All Articles Leadership Inspiration A musical response to the Great Resignation: Love the one you're with

A musical response to the Great Resignation: Love the one you’re with

Leaders can respond to the Great Resignation by increasing their efforts at personal connection, clearing roadblocks and aiding their employees, or they can watch them go.

4 min read


A musical response to the Great Resignation: Love the one you're with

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My daughter recently reminded me of that old song by Stephen Stills (and covered by many), “Love the One You’re With.” If you’re not familiar, it’s got a great beat and a timely message to today’s leaders – one that should immediately be incorporated into their playlists and playbooks.

Organizations, leaders, managers and the media have (understandably) been obsessed with the loss of talent associated with the Great Resignation, but there’s even greater risk in not being equally obsessed with attending to the talent that has chosen (at least for now) to remain.

Decades ago, psychologists and HR professionals recognized the emotional and physical toll on employees following rounds of layoffs. The fear, guilt and depression expressed by those who remained was termed “survivor syndrome,” and efforts were made to address the issue. It’s time we invest similar effort in today’s “survivors” – people who have not joined the great migration and instead show up (virtually or in person) day-in and day-out to take care of business.

Because let’s face it, too many employees today feel overlooked, overworked, overwhelmed and completely over it!

Months of continued uncertainty, supply chain issues, escalating customer expectations and picking up the slack in under-resourced workplaces have left people weary, fragile and a flight risk. All of which means that the time is right to heed Stills’ profound advice and “love the one(s) you’re with.”

Here are three ways to show your love to those who are loyally laboring during these challenging times.

Train those who remain

One of the most tangible ways you can show your “love” is to offer employees the learning and development they crave. Several years ago, Gallup polling told us that 87% of millennials believed professional growth and career development are very important. And millennials are not alone.

Training is one of today’s most highly desirable employment benefits. It’s also an expectation of workers who understand that automation, machine learning, artificial intelligence and other advancements are quickly changing the way work gets done. Their ongoing relevance and survival (and the organization’s) depend upon skilling up.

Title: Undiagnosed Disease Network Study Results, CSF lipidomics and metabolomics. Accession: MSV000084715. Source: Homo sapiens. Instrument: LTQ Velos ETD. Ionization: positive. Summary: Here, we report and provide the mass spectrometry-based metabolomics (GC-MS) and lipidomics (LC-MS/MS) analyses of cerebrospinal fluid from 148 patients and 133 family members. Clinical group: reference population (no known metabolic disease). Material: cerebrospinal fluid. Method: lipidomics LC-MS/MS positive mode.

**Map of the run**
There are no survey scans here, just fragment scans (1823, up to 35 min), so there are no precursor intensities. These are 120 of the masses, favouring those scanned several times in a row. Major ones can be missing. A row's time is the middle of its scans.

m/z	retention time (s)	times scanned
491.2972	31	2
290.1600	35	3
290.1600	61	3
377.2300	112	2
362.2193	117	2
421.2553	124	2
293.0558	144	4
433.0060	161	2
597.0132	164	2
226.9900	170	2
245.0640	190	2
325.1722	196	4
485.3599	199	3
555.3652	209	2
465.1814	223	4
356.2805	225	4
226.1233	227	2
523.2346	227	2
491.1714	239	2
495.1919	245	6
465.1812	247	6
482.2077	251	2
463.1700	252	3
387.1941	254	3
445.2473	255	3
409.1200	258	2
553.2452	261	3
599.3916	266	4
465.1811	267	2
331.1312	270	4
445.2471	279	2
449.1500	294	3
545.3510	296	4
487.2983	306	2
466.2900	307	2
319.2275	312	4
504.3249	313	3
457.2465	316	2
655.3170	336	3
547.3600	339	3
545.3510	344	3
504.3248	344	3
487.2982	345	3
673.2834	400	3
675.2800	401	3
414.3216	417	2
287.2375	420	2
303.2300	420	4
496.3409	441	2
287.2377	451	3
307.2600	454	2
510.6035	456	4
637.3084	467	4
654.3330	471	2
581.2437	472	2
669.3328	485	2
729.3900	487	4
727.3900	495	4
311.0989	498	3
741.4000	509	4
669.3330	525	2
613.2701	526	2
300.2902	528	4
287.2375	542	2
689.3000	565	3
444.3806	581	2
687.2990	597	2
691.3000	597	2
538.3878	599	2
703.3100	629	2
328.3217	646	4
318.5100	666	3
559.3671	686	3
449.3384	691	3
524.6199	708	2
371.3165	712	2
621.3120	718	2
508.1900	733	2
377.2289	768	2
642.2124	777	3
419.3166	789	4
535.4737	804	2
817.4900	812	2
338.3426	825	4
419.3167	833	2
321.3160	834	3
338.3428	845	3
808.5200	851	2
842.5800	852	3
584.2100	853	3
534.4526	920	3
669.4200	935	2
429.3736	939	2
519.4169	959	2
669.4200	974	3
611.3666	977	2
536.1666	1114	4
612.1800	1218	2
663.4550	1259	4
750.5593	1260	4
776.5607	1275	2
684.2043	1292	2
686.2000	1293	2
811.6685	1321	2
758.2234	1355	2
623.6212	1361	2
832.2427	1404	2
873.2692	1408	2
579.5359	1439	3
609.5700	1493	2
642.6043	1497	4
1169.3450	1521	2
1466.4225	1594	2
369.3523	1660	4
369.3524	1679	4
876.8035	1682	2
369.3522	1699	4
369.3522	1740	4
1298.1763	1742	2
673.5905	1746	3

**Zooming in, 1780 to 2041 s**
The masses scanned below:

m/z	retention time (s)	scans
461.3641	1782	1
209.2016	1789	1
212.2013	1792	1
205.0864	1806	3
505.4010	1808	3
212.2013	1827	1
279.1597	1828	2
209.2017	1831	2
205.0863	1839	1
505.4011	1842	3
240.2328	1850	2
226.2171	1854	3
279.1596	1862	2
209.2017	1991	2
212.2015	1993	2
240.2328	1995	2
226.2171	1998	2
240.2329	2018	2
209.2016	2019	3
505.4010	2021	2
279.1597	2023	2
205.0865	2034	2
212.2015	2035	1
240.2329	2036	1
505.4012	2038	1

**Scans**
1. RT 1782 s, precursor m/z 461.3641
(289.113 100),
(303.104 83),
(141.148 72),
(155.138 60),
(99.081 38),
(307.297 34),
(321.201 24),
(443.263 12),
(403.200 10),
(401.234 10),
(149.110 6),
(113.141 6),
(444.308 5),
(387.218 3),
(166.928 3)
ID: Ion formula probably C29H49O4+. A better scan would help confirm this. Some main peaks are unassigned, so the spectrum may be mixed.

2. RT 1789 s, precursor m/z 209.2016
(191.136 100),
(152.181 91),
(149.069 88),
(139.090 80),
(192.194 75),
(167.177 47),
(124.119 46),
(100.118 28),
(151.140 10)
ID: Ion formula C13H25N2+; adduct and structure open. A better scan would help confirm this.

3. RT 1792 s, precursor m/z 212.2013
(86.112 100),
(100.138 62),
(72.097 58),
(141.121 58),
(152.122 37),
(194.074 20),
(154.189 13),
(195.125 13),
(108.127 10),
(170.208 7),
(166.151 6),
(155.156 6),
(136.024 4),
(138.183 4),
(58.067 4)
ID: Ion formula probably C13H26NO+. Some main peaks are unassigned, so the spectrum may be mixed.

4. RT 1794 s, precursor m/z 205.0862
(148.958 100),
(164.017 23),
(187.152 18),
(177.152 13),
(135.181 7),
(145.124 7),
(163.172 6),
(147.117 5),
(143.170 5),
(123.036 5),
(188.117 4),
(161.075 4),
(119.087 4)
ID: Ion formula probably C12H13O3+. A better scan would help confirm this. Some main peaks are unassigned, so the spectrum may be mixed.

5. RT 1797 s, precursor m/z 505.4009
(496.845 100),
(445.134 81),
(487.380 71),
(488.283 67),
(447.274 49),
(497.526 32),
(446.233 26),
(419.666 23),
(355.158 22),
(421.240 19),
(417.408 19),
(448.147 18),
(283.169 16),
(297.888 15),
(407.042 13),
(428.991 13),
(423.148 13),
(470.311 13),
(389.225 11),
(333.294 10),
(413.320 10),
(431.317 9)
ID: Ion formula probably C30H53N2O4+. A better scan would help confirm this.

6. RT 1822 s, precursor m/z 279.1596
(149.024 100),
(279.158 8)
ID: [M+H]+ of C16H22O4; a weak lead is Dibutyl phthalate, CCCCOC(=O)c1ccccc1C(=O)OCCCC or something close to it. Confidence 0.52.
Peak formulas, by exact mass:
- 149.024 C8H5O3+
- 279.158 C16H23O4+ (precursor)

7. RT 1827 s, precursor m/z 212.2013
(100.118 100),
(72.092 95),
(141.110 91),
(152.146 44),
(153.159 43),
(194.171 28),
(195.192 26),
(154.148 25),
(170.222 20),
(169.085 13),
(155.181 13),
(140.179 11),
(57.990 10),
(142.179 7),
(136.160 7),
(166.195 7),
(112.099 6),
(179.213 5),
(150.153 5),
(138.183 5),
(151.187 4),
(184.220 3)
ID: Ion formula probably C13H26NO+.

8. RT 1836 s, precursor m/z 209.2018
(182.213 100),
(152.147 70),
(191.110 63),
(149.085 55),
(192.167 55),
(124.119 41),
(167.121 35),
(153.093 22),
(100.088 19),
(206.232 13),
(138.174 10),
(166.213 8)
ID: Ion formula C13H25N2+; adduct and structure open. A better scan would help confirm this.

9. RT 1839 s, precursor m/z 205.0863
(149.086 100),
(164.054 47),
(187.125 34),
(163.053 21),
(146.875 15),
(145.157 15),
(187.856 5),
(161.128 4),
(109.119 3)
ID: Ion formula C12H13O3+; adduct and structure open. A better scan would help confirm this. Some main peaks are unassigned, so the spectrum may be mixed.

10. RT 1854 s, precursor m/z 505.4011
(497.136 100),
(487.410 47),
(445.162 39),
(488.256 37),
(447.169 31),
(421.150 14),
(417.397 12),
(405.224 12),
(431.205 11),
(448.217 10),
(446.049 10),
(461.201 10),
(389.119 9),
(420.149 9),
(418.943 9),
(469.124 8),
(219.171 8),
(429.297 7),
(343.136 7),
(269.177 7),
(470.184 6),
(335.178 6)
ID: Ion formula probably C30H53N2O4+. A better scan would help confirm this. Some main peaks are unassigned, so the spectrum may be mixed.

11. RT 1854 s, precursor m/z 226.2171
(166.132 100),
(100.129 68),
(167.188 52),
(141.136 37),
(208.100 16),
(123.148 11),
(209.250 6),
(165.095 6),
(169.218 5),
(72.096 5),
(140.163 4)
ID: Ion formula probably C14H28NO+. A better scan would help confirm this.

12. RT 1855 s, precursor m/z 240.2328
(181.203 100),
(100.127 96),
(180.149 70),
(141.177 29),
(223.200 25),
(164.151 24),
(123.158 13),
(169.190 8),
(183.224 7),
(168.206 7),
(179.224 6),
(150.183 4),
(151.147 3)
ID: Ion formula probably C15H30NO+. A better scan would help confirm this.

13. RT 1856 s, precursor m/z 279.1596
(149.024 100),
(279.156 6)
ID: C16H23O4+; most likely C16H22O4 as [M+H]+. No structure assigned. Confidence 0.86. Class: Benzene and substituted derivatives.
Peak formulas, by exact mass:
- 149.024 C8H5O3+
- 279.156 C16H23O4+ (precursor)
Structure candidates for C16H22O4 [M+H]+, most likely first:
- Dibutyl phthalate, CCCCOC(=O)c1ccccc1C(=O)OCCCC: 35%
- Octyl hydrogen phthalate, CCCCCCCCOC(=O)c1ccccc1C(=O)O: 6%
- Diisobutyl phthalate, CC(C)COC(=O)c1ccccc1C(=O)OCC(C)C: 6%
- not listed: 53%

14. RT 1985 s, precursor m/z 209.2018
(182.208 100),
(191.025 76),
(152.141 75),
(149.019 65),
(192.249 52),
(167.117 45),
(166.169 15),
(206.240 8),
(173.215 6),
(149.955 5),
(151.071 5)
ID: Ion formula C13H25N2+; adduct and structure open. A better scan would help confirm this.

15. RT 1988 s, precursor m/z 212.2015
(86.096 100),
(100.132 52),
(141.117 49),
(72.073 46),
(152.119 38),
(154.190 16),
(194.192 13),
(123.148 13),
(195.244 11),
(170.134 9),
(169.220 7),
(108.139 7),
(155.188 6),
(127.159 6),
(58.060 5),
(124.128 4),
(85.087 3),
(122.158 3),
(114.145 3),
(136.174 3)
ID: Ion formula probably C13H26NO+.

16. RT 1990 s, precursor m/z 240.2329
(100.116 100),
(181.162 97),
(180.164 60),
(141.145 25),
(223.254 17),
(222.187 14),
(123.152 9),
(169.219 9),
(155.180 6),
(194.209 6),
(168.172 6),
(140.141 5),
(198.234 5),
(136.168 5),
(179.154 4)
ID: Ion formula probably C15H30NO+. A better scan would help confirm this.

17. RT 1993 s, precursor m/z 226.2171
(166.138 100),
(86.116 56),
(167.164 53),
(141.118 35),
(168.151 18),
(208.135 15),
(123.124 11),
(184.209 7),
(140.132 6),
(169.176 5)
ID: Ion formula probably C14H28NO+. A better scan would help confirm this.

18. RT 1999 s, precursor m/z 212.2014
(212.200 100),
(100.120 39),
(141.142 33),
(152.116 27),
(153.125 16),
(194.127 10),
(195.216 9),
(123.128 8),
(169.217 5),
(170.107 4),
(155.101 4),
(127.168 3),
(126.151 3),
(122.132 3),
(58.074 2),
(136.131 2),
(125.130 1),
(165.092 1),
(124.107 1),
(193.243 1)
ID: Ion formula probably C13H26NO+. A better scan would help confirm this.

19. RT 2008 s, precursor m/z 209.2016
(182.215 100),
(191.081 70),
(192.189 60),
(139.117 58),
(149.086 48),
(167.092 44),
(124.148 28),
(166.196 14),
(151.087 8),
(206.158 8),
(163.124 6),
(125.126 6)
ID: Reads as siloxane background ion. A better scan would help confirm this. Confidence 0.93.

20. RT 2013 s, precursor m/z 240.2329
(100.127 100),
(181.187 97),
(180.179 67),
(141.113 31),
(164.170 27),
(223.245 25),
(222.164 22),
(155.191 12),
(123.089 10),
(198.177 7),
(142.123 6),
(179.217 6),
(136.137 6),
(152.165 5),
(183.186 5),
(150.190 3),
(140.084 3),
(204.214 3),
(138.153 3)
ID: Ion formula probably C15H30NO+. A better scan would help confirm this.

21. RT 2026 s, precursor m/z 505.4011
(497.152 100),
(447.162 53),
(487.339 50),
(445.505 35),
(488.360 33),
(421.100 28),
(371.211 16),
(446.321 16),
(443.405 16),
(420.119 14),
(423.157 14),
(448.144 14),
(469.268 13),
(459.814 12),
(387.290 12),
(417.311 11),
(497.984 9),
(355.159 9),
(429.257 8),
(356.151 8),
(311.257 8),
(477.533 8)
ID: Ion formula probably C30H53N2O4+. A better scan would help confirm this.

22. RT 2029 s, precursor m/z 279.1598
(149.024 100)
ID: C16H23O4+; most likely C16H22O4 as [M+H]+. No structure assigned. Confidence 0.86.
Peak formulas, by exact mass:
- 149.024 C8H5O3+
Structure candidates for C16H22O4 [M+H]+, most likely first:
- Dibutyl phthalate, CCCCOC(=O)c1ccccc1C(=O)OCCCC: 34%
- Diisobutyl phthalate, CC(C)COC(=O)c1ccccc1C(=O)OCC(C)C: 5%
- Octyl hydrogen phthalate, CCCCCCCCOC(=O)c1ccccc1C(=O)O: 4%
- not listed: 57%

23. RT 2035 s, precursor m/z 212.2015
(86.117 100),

Businesses that show this love may also be rewarded with the retention they need. According to a 2020 LinkedIn Learning report, 94% of employees report they would stay at a company longer if it invested in their learning and development.

Remove the strain for those who remain

Filling gaps in many organizations while continuing to grapple with pandemic-related challenges has stretched people to (and beyond) their limits. The tolerance that employees have had in the past for internal hurdles and obstacles is growing increasingly thin. As a result, it’s critical to make it easy to do the work that’s necessary.

That means:

  • Addressing cumbersome or outdated procedures and systems
  • Cutting the red tape and streamline processes
  • Facilitating the greatest reasonable level of flexibility related to where, when and how people work
  • Discovering the daily annoyances that distract employees and taking immediate action to eliminate them

Your efforts to make it easier for employees to succeed sends a clear signal of value and respect that resonates deeply with others, delivering both human and business outcomes.

Sustain (and be humane to) those who remain

Finally, leaders can show their “love” by investing in a relationship with each remaining employee and staying abreast of their ever-changing needs and priorities.

Understanding someone’s broader life, what’s most important to them and the pressures they face outside of the workplace all provide a context for offering the support required to help others sustain their engagement, satisfaction, and energy for their work.

So, carve out time for conversation. Learn about their priorities and goals. Explore what they need more or less of at work — and take steps to make it happen if you can. Recognize their talents, efforts and accomplishments. Offer whatever grace is possible.

Create the kinder, gentler, more humane workplace experience that so many employees want and need right where they are, so there’s no need to look elsewhere.

Leaders who respond to the Great Resignation with even greater attention to the needs of those who remain won’t just “love the one(s) they’re with,” they’ll also love the relationships, retention and results that follow.


Julie Winkle Giulioni’s new book, “Promotions Are So Yesterday: Redefine Career Development. Help Employees Thrive,” will be released in March 2022. Learn more at her website, and listen to the book’s Spotify playlist here.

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